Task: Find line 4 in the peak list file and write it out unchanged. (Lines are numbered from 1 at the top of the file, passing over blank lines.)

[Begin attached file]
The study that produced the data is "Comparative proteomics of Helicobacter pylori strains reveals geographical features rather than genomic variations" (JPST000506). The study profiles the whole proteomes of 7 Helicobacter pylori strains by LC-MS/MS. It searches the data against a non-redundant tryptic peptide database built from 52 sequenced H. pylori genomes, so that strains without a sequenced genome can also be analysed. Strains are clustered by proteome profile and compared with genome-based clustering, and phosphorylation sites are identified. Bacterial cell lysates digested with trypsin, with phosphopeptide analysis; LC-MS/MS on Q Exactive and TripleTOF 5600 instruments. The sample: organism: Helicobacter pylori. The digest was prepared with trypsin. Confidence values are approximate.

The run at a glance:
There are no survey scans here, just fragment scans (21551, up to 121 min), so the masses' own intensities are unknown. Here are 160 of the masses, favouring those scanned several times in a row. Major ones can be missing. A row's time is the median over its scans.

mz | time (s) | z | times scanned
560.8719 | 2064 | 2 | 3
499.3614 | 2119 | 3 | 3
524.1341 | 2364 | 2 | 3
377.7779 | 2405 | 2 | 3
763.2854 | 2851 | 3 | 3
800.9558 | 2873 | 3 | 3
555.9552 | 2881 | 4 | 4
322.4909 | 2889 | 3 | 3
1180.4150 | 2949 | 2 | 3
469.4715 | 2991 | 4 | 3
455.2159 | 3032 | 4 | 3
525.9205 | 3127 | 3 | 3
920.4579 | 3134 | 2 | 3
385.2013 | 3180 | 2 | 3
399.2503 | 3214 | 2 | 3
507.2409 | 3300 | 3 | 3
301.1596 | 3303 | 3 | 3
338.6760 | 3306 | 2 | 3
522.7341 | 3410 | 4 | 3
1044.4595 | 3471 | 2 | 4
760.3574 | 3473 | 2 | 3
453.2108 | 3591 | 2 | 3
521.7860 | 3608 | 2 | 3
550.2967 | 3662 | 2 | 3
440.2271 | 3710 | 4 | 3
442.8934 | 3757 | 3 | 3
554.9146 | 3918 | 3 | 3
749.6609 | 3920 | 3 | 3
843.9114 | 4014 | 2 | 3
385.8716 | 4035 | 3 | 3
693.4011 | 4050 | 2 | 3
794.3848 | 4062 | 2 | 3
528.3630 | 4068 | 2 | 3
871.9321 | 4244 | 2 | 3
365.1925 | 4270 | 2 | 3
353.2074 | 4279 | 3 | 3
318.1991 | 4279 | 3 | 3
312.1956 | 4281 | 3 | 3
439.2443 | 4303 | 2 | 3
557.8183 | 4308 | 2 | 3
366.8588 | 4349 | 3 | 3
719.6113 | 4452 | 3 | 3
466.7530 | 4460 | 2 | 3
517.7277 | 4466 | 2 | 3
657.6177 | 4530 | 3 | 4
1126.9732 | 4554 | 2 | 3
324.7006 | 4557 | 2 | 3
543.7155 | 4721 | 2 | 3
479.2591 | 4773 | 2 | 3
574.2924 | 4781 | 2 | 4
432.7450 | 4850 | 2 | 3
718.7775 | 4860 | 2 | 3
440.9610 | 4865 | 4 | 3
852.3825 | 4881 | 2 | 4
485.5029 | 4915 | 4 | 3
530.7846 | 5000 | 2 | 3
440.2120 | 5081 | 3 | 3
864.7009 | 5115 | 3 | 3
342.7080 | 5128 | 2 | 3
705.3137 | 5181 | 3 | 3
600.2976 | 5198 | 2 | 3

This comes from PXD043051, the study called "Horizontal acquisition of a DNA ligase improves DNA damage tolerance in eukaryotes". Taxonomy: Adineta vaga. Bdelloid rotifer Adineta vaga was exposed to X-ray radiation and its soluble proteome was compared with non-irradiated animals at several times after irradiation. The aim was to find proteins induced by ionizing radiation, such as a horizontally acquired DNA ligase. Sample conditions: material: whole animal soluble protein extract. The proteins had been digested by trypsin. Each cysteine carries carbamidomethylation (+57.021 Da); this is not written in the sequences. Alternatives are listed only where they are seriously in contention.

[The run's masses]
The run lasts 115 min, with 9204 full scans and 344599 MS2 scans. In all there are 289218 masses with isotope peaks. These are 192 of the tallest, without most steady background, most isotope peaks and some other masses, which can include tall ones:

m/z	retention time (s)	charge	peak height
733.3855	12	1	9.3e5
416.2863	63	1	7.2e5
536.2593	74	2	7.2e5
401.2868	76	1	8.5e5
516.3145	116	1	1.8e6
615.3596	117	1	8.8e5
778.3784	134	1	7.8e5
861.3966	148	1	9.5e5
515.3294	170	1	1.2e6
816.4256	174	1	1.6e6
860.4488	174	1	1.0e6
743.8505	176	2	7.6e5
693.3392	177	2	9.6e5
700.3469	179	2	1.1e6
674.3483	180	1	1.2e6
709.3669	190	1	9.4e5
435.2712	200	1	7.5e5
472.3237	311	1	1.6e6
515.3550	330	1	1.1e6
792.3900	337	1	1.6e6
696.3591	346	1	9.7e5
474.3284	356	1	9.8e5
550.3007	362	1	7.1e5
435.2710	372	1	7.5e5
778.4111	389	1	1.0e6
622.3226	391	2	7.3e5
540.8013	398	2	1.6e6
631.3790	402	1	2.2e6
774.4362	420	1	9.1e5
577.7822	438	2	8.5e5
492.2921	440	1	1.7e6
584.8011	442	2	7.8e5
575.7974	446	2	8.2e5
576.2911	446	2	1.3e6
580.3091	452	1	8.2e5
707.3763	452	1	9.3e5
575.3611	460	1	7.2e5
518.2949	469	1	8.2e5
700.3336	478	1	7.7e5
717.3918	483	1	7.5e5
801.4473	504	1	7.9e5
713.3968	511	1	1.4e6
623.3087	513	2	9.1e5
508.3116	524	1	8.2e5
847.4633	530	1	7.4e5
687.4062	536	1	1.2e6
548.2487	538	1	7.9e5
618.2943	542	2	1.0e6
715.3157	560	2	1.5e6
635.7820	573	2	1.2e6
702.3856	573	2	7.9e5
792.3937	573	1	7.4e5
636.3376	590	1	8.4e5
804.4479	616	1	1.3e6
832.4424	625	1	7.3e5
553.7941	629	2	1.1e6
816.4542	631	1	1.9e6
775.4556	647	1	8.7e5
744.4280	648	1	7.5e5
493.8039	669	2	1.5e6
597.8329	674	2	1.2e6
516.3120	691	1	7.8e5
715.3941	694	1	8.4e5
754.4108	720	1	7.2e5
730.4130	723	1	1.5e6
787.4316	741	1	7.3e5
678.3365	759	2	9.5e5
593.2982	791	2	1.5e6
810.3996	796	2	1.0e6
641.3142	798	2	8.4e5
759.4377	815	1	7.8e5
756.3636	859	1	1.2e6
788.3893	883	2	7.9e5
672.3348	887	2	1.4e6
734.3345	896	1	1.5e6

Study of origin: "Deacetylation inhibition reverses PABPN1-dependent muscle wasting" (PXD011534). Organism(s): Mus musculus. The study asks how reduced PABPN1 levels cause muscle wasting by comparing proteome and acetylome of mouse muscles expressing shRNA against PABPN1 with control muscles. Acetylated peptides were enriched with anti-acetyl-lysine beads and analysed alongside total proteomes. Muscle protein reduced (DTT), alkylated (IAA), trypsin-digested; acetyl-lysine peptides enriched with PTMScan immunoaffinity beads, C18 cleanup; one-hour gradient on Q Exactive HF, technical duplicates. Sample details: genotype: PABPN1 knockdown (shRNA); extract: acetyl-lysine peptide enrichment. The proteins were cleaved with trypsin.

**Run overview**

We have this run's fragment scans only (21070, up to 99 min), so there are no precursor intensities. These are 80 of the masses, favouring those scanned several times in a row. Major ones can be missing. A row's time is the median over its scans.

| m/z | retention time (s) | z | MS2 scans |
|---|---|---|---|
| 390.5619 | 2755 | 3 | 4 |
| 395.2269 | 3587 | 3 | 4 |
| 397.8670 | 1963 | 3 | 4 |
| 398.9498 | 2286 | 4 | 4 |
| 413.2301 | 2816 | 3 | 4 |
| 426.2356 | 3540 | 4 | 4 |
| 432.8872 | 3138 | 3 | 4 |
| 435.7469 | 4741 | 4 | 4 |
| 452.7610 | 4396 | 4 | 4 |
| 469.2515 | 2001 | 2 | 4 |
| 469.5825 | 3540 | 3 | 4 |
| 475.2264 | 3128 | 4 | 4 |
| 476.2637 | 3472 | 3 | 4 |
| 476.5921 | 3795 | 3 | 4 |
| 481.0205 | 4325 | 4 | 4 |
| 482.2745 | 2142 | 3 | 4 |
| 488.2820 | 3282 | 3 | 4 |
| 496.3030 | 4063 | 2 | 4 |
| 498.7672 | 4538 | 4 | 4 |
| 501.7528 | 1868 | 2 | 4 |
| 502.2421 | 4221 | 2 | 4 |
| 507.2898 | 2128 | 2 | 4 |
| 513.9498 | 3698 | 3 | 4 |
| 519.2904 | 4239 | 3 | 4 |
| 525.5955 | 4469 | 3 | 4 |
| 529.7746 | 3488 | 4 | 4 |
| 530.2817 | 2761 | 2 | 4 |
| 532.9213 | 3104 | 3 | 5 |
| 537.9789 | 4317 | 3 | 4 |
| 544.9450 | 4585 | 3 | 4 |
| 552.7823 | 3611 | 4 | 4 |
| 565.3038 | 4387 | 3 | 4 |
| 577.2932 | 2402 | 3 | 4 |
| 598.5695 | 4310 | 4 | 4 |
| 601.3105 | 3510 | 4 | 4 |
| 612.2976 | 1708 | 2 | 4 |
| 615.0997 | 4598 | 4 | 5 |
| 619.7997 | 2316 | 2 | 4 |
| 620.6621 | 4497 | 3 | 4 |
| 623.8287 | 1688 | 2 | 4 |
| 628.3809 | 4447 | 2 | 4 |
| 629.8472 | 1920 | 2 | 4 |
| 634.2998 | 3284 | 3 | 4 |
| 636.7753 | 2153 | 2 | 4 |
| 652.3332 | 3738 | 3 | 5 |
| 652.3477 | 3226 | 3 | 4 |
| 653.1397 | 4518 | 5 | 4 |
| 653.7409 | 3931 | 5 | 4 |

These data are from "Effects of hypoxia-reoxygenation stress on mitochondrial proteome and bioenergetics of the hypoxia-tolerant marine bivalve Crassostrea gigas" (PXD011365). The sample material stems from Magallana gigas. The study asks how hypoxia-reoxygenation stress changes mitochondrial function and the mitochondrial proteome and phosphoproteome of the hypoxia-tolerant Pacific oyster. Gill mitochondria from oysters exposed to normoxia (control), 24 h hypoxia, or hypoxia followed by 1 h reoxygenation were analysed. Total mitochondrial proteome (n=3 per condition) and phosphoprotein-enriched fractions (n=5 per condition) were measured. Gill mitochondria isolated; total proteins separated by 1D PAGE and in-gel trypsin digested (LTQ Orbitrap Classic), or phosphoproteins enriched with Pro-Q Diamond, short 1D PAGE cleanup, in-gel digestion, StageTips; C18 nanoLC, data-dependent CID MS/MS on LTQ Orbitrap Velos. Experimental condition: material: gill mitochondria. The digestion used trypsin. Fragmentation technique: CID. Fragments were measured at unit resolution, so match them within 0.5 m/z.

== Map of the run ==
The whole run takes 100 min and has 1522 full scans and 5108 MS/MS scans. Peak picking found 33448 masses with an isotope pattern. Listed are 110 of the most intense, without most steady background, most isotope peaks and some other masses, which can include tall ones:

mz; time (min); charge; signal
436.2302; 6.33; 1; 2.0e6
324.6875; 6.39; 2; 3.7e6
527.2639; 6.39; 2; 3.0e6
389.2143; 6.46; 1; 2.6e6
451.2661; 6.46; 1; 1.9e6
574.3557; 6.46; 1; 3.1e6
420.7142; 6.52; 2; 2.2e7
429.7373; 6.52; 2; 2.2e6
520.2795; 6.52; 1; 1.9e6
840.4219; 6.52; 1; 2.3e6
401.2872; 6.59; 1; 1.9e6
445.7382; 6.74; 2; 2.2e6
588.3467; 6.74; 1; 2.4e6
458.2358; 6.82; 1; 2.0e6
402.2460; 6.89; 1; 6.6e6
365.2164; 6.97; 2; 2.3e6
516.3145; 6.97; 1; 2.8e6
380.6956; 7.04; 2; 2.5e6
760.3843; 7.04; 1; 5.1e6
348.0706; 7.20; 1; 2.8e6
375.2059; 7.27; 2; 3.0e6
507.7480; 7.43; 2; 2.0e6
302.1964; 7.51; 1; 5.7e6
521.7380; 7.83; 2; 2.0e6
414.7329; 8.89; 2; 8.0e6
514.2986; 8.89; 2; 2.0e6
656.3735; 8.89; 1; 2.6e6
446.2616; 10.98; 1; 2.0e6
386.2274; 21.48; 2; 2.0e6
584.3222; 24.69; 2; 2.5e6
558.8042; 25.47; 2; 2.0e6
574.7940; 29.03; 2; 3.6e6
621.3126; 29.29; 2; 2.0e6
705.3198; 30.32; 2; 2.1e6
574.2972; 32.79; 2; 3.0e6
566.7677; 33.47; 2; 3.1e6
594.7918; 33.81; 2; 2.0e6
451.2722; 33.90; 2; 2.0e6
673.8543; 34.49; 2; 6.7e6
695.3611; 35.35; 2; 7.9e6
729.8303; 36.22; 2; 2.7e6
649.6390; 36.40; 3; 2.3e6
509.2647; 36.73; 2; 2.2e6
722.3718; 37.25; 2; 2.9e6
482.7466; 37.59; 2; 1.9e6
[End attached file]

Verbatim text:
mz | time (s) | z | times scanned